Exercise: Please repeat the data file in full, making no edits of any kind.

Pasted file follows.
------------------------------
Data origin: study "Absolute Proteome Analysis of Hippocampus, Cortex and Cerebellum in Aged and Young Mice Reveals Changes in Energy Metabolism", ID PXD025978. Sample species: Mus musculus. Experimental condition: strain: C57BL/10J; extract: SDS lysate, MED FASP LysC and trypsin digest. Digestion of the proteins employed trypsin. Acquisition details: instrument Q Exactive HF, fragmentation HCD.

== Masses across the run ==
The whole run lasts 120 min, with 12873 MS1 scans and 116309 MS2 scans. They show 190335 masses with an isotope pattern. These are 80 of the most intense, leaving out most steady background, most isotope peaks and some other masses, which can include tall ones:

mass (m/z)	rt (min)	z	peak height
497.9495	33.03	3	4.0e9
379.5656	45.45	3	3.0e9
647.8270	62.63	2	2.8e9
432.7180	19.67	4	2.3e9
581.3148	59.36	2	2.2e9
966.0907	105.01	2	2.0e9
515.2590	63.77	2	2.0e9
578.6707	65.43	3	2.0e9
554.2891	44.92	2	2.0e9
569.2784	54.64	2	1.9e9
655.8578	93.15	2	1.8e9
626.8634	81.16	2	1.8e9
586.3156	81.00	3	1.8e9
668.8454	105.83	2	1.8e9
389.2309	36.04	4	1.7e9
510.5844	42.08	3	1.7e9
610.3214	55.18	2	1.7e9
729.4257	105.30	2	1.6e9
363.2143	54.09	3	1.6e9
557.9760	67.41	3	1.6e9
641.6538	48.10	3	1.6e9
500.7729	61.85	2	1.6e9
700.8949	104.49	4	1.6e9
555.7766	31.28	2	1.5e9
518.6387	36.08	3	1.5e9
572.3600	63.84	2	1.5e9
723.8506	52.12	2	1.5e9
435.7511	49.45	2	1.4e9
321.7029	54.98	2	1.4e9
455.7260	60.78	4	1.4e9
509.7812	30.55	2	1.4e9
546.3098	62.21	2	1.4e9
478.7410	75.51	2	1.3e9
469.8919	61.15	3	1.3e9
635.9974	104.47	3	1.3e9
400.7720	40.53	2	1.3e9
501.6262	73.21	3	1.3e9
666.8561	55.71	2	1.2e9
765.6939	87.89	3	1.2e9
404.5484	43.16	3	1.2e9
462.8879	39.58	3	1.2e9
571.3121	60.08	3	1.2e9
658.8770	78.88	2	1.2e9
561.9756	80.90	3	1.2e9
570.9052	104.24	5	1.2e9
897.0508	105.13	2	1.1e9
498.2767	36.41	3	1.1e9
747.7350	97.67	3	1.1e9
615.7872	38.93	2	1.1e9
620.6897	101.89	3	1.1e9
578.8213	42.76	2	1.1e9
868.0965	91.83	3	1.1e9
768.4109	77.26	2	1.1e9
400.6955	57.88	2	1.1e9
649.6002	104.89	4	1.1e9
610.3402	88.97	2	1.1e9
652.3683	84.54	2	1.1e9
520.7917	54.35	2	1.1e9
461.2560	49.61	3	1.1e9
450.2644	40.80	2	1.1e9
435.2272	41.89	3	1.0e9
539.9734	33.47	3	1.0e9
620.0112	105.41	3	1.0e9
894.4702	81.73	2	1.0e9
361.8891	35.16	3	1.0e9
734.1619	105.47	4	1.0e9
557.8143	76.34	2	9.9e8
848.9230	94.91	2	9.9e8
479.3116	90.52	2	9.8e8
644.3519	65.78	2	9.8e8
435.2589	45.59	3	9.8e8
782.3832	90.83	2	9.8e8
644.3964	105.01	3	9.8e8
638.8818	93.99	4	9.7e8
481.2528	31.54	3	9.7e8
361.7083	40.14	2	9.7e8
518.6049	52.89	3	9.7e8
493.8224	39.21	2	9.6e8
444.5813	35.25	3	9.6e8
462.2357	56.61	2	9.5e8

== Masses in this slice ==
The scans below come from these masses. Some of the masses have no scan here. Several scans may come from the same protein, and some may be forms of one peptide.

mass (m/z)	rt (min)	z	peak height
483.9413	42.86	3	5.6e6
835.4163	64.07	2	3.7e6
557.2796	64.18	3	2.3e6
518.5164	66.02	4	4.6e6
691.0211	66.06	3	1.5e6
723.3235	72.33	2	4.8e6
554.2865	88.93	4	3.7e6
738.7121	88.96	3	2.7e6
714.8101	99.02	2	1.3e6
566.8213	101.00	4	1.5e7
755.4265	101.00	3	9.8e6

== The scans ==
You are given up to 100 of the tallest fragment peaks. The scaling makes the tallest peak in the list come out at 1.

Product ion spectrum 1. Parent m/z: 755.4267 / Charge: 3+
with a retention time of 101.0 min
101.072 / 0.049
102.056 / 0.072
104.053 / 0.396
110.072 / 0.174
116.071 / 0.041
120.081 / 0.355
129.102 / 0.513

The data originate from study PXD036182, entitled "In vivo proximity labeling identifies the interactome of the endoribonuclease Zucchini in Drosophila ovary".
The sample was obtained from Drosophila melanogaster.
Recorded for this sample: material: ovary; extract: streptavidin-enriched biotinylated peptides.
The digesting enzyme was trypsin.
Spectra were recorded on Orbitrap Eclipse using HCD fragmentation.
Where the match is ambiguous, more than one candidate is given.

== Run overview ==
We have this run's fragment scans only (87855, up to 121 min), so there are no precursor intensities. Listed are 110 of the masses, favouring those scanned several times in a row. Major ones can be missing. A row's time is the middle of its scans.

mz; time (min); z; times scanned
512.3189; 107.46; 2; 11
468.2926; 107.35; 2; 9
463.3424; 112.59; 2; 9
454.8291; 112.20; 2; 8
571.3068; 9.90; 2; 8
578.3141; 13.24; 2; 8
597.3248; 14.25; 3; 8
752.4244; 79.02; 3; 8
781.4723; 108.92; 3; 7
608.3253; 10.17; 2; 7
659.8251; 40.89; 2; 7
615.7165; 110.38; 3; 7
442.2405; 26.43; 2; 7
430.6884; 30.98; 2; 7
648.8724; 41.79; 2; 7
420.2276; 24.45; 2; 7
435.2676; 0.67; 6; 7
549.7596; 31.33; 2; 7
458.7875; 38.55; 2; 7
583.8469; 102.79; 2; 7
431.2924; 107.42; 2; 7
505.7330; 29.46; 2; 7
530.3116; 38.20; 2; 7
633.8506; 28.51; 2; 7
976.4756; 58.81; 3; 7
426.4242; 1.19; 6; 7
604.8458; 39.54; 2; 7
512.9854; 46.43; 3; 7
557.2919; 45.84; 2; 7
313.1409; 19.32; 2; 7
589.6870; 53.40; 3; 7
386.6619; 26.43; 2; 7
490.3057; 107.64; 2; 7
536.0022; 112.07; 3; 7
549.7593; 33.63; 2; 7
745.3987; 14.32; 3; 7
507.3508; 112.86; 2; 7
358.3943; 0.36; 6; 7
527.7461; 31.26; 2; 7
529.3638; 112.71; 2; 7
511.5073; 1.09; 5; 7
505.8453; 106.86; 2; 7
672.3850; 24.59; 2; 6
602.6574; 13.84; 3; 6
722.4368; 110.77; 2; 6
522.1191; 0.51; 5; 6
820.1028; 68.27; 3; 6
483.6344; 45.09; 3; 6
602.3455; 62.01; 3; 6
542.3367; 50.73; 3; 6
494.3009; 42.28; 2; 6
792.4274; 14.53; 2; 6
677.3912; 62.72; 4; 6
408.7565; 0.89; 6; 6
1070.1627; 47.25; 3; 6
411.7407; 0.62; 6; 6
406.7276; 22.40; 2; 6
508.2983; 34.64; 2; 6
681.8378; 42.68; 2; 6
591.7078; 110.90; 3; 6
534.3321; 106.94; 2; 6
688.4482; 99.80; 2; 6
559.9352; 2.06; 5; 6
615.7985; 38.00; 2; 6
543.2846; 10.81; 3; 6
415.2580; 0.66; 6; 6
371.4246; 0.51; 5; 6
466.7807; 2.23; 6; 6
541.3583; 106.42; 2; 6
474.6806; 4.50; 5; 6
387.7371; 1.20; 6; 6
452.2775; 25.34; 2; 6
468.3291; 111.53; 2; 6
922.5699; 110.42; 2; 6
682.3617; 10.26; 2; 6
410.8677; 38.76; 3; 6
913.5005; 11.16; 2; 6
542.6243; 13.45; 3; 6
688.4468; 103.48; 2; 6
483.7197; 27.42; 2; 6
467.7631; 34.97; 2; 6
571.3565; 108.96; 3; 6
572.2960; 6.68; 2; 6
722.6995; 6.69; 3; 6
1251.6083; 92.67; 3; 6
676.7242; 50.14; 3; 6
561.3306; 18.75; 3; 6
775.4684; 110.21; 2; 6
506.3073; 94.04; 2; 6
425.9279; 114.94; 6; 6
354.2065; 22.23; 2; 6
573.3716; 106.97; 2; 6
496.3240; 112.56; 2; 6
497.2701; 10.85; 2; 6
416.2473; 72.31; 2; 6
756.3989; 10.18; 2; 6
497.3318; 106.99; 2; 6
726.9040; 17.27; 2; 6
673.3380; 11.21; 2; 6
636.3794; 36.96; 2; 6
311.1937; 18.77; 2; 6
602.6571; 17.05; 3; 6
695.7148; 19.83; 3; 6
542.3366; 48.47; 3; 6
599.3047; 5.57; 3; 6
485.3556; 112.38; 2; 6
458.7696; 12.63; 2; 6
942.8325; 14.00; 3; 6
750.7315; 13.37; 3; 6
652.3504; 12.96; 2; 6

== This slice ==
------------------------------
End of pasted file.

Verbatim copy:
Data origin: study "Absolute Proteome Analysis of Hippocampus, Cortex and Cerebellum in Aged and Young Mice Reveals Changes in Energy Metabolism", ID PXD025978. Sample species: Mus musculus. Experimental condition: strain: C57BL/10J; extract: SDS lysate, MED FASP LysC and trypsin digest. Digestion of the proteins employed trypsin. Acquisition details: instrument Q Exactive HF, fragmentation HCD.

== Masses across the run ==
The whole run lasts 120 min, with 12873 MS1 scans and 116309 MS2 scans. They show 190335 masses with an isotope pattern. These are 80 of the most intense, leaving out most steady background, most isotope peaks and some other masses, which can include tall ones:

mass (m/z)	rt (min)	z	peak height
497.9495	33.03	3	4.0e9
379.5656	45.45	3	3.0e9
647.8270	62.63	2	2.8e9
432.7180	19.67	4	2.3e9
581.3148	59.36	2	2.2e9
966.0907	105.01	2	2.0e9
515.2590	63.77	2	2.0e9
578.6707	65.43	3	2.0e9
554.2891	44.92	2	2.0e9
569.2784	54.64	2	1.9e9
655.8578	93.15	2	1.8e9
626.8634	81.16	2	1.8e9
586.3156	81.00	3	1.8e9
668.8454	105.83	2	1.8e9
389.2309	36.04	4	1.7e9
510.5844	42.08	3	1.7e9
610.3214	55.18	2	1.7e9
729.4257	105.30	2	1.6e9
363.2143	54.09	3	1.6e9
557.9760	67.41	3	1.6e9
641.6538	48.10	3	1.6e9
500.7729	61.85	2	1.6e9
700.8949	104.49	4	1.6e9
555.7766	31.28	2	1.5e9
518.6387	36.08	3	1.5e9
572.3600	63.84	2	1.5e9
723.8506	52.12	2	1.5e9
435.7511	49.45	2	1.4e9
321.7029	54.98	2	1.4e9
455.7260	60.78	4	1.4e9
509.7812	30.55	2	1.4e9
546.3098	62.21	2	1.4e9
478.7410	75.51	2	1.3e9
469.8919	61.15	3	1.3e9
635.9974	104.47	3	1.3e9
400.7720	40.53	2	1.3e9
501.6262	73.21	3	1.3e9
666.8561	55.71	2	1.2e9
765.6939	87.89	3	1.2e9
404.5484	43.16	3	1.2e9
462.8879	39.58	3	1.2e9
571.3121	60.08	3	1.2e9
658.8770	78.88	2	1.2e9
561.9756	80.90	3	1.2e9
570.9052	104.24	5	1.2e9
897.0508	105.13	2	1.1e9
498.2767	36.41	3	1.1e9
747.7350	97.67	3	1.1e9
615.7872	38.93	2	1.1e9
620.6897	101.89	3	1.1e9
578.8213	42.76	2	1.1e9
868.0965	91.83	3	1.1e9
768.4109	77.26	2	1.1e9
400.6955	57.88	2	1.1e9
649.6002	104.89	4	1.1e9
610.3402	88.97	2	1.1e9
652.3683	84.54	2	1.1e9
520.7917	54.35	2	1.1e9
461.2560	49.61	3	1.1e9
450.2644	40.80	2	1.1e9
435.2272	41.89	3	1.0e9
539.9734	33.47	3	1.0e9
620.0112	105.41	3	1.0e9
894.4702	81.73	2	1.0e9
361.8891	35.16	3	1.0e9
734.1619	105.47	4	1.0e9
557.8143	76.34	2	9.9e8
848.9230	94.91	2	9.9e8
479.3116	90.52	2	9.8e8
644.3519	65.78	2	9.8e8
435.2589	45.59	3	9.8e8
782.3832	90.83	2	9.8e8
644.3964	105.01	3	9.8e8
638.8818	93.99	4	9.7e8
481.2528	31.54	3	9.7e8
361.7083	40.14	2	9.7e8
518.6049	52.89	3	9.7e8
493.8224	39.21	2	9.6e8
444.5813	35.25	3	9.6e8
462.2357	56.61	2	9.5e8

== Masses in this slice ==
The scans below come from these masses. Some of the masses have no scan here. Several scans may come from the same protein, and some may be forms of one peptide.

mass (m/z)	rt (min)	z	peak height
483.9413	42.86	3	5.6e6
835.4163	64.07	2	3.7e6
557.2796	64.18	3	2.3e6
518.5164	66.02	4	4.6e6
691.0211	66.06	3	1.5e6
723.3235	72.33	2	4.8e6
554.2865	88.93	4	3.7e6
738.7121	88.96	3	2.7e6
714.8101	99.02	2	1.3e6
566.8213	101.00	4	1.5e7
755.4265	101.00	3	9.8e6

== The scans ==
You are given up to 100 of the tallest fragment peaks. The scaling makes the tallest peak in the list come out at 1.

Product ion spectrum 1. Parent m/z: 755.4267 / Charge: 3+
with a retention time of 101.0 min
101.072 / 0.049
102.056 / 0.072
104.053 / 0.396
110.072 / 0.174
116.071 / 0.041
120.081 / 0.355
129.102 / 0.513

The data originate from study PXD036182, entitled "In vivo proximity labeling identifies the interactome of the endoribonuclease Zucchini in Drosophila ovary".
The sample was obtained from Drosophila melanogaster.
Recorded for this sample: material: ovary; extract: streptavidin-enriched biotinylated peptides.
The digesting enzyme was trypsin.
Spectra were recorded on Orbitrap Eclipse using HCD fragmentation.
Where the match is ambiguous, more than one candidate is given.

== Run overview ==
We have this run's fragment scans only (87855, up to 121 min), so there are no precursor intensities. Listed are 110 of the masses, favouring those scanned several times in a row. Major ones can be missing. A row's time is the middle of its scans.

mz; time (min); z; times scanned
512.3189; 107.46; 2; 11
468.2926; 107.35; 2; 9
463.3424; 112.59; 2; 9
454.8291; 112.20; 2; 8
571.3068; 9.90; 2; 8
578.3141; 13.24; 2; 8
597.3248; 14.25; 3; 8
752.4244; 79.02; 3; 8
781.4723; 108.92; 3; 7
608.3253; 10.17; 2; 7
659.8251; 40.89; 2; 7
615.7165; 110.38; 3; 7
442.2405; 26.43; 2; 7
430.6884; 30.98; 2; 7
648.8724; 41.79; 2; 7
420.2276; 24.45; 2; 7
435.2676; 0.67; 6; 7
549.7596; 31.33; 2; 7
458.7875; 38.55; 2; 7
583.8469; 102.79; 2; 7
431.2924; 107.42; 2; 7
505.7330; 29.46; 2; 7
530.3116; 38.20; 2; 7
633.8506; 28.51; 2; 7
976.4756; 58.81; 3; 7
426.4242; 1.19; 6; 7
604.8458; 39.54; 2; 7
512.9854; 46.43; 3; 7
557.2919; 45.84; 2; 7
313.1409; 19.32; 2; 7
589.6870; 53.40; 3; 7
386.6619; 26.43; 2; 7
490.3057; 107.64; 2; 7
536.0022; 112.07; 3; 7
549.7593; 33.63; 2; 7
745.3987; 14.32; 3; 7
507.3508; 112.86; 2; 7
358.3943; 0.36; 6; 7
527.7461; 31.26; 2; 7
529.3638; 112.71; 2; 7
511.5073; 1.09; 5; 7
505.8453; 106.86; 2; 7
672.3850; 24.59; 2; 6
602.6574; 13.84; 3; 6
722.4368; 110.77; 2; 6
522.1191; 0.51; 5; 6
820.1028; 68.27; 3; 6
483.6344; 45.09; 3; 6
602.3455; 62.01; 3; 6
542.3367; 50.73; 3; 6
494.3009; 42.28; 2; 6
792.4274; 14.53; 2; 6
677.3912; 62.72; 4; 6
408.7565; 0.89; 6; 6
1070.1627; 47.25; 3; 6
411.7407; 0.62; 6; 6
406.7276; 22.40; 2; 6
508.2983; 34.64; 2; 6
681.8378; 42.68; 2; 6
591.7078; 110.90; 3; 6
534.3321; 106.94; 2; 6
688.4482; 99.80; 2; 6
559.9352; 2.06; 5; 6
615.7985; 38.00; 2; 6
543.2846; 10.81; 3; 6
415.2580; 0.66; 6; 6
371.4246; 0.51; 5; 6
466.7807; 2.23; 6; 6
541.3583; 106.42; 2; 6
474.6806; 4.50; 5; 6
387.7371; 1.20; 6; 6
452.2775; 25.34; 2; 6
468.3291; 111.53; 2; 6
922.5699; 110.42; 2; 6
682.3617; 10.26; 2; 6
410.8677; 38.76; 3; 6
913.5005; 11.16; 2; 6
542.6243; 13.45; 3; 6
688.4468; 103.48; 2; 6
483.7197; 27.42; 2; 6
467.7631; 34.97; 2; 6
571.3565; 108.96; 3; 6
572.2960; 6.68; 2; 6
722.6995; 6.69; 3; 6
1251.6083; 92.67; 3; 6
676.7242; 50.14; 3; 6
561.3306; 18.75; 3; 6
775.4684; 110.21; 2; 6
506.3073; 94.04; 2; 6
425.9279; 114.94; 6; 6
354.2065; 22.23; 2; 6
573.3716; 106.97; 2; 6
496.3240; 112.56; 2; 6
497.2701; 10.85; 2; 6
416.2473; 72.31; 2; 6
756.3989; 10.18; 2; 6
497.3318; 106.99; 2; 6
726.9040; 17.27; 2; 6
673.3380; 11.21; 2; 6
636.3794; 36.96; 2; 6
311.1937; 18.77; 2; 6
602.6571; 17.05; 3; 6
695.7148; 19.83; 3; 6
542.3366; 48.47; 3; 6
599.3047; 5.57; 3; 6
485.3556; 112.38; 2; 6
458.7696; 12.63; 2; 6
942.8325; 14.00; 3; 6
750.7315; 13.37; 3; 6
652.3504; 12.96; 2; 6

== This slice ==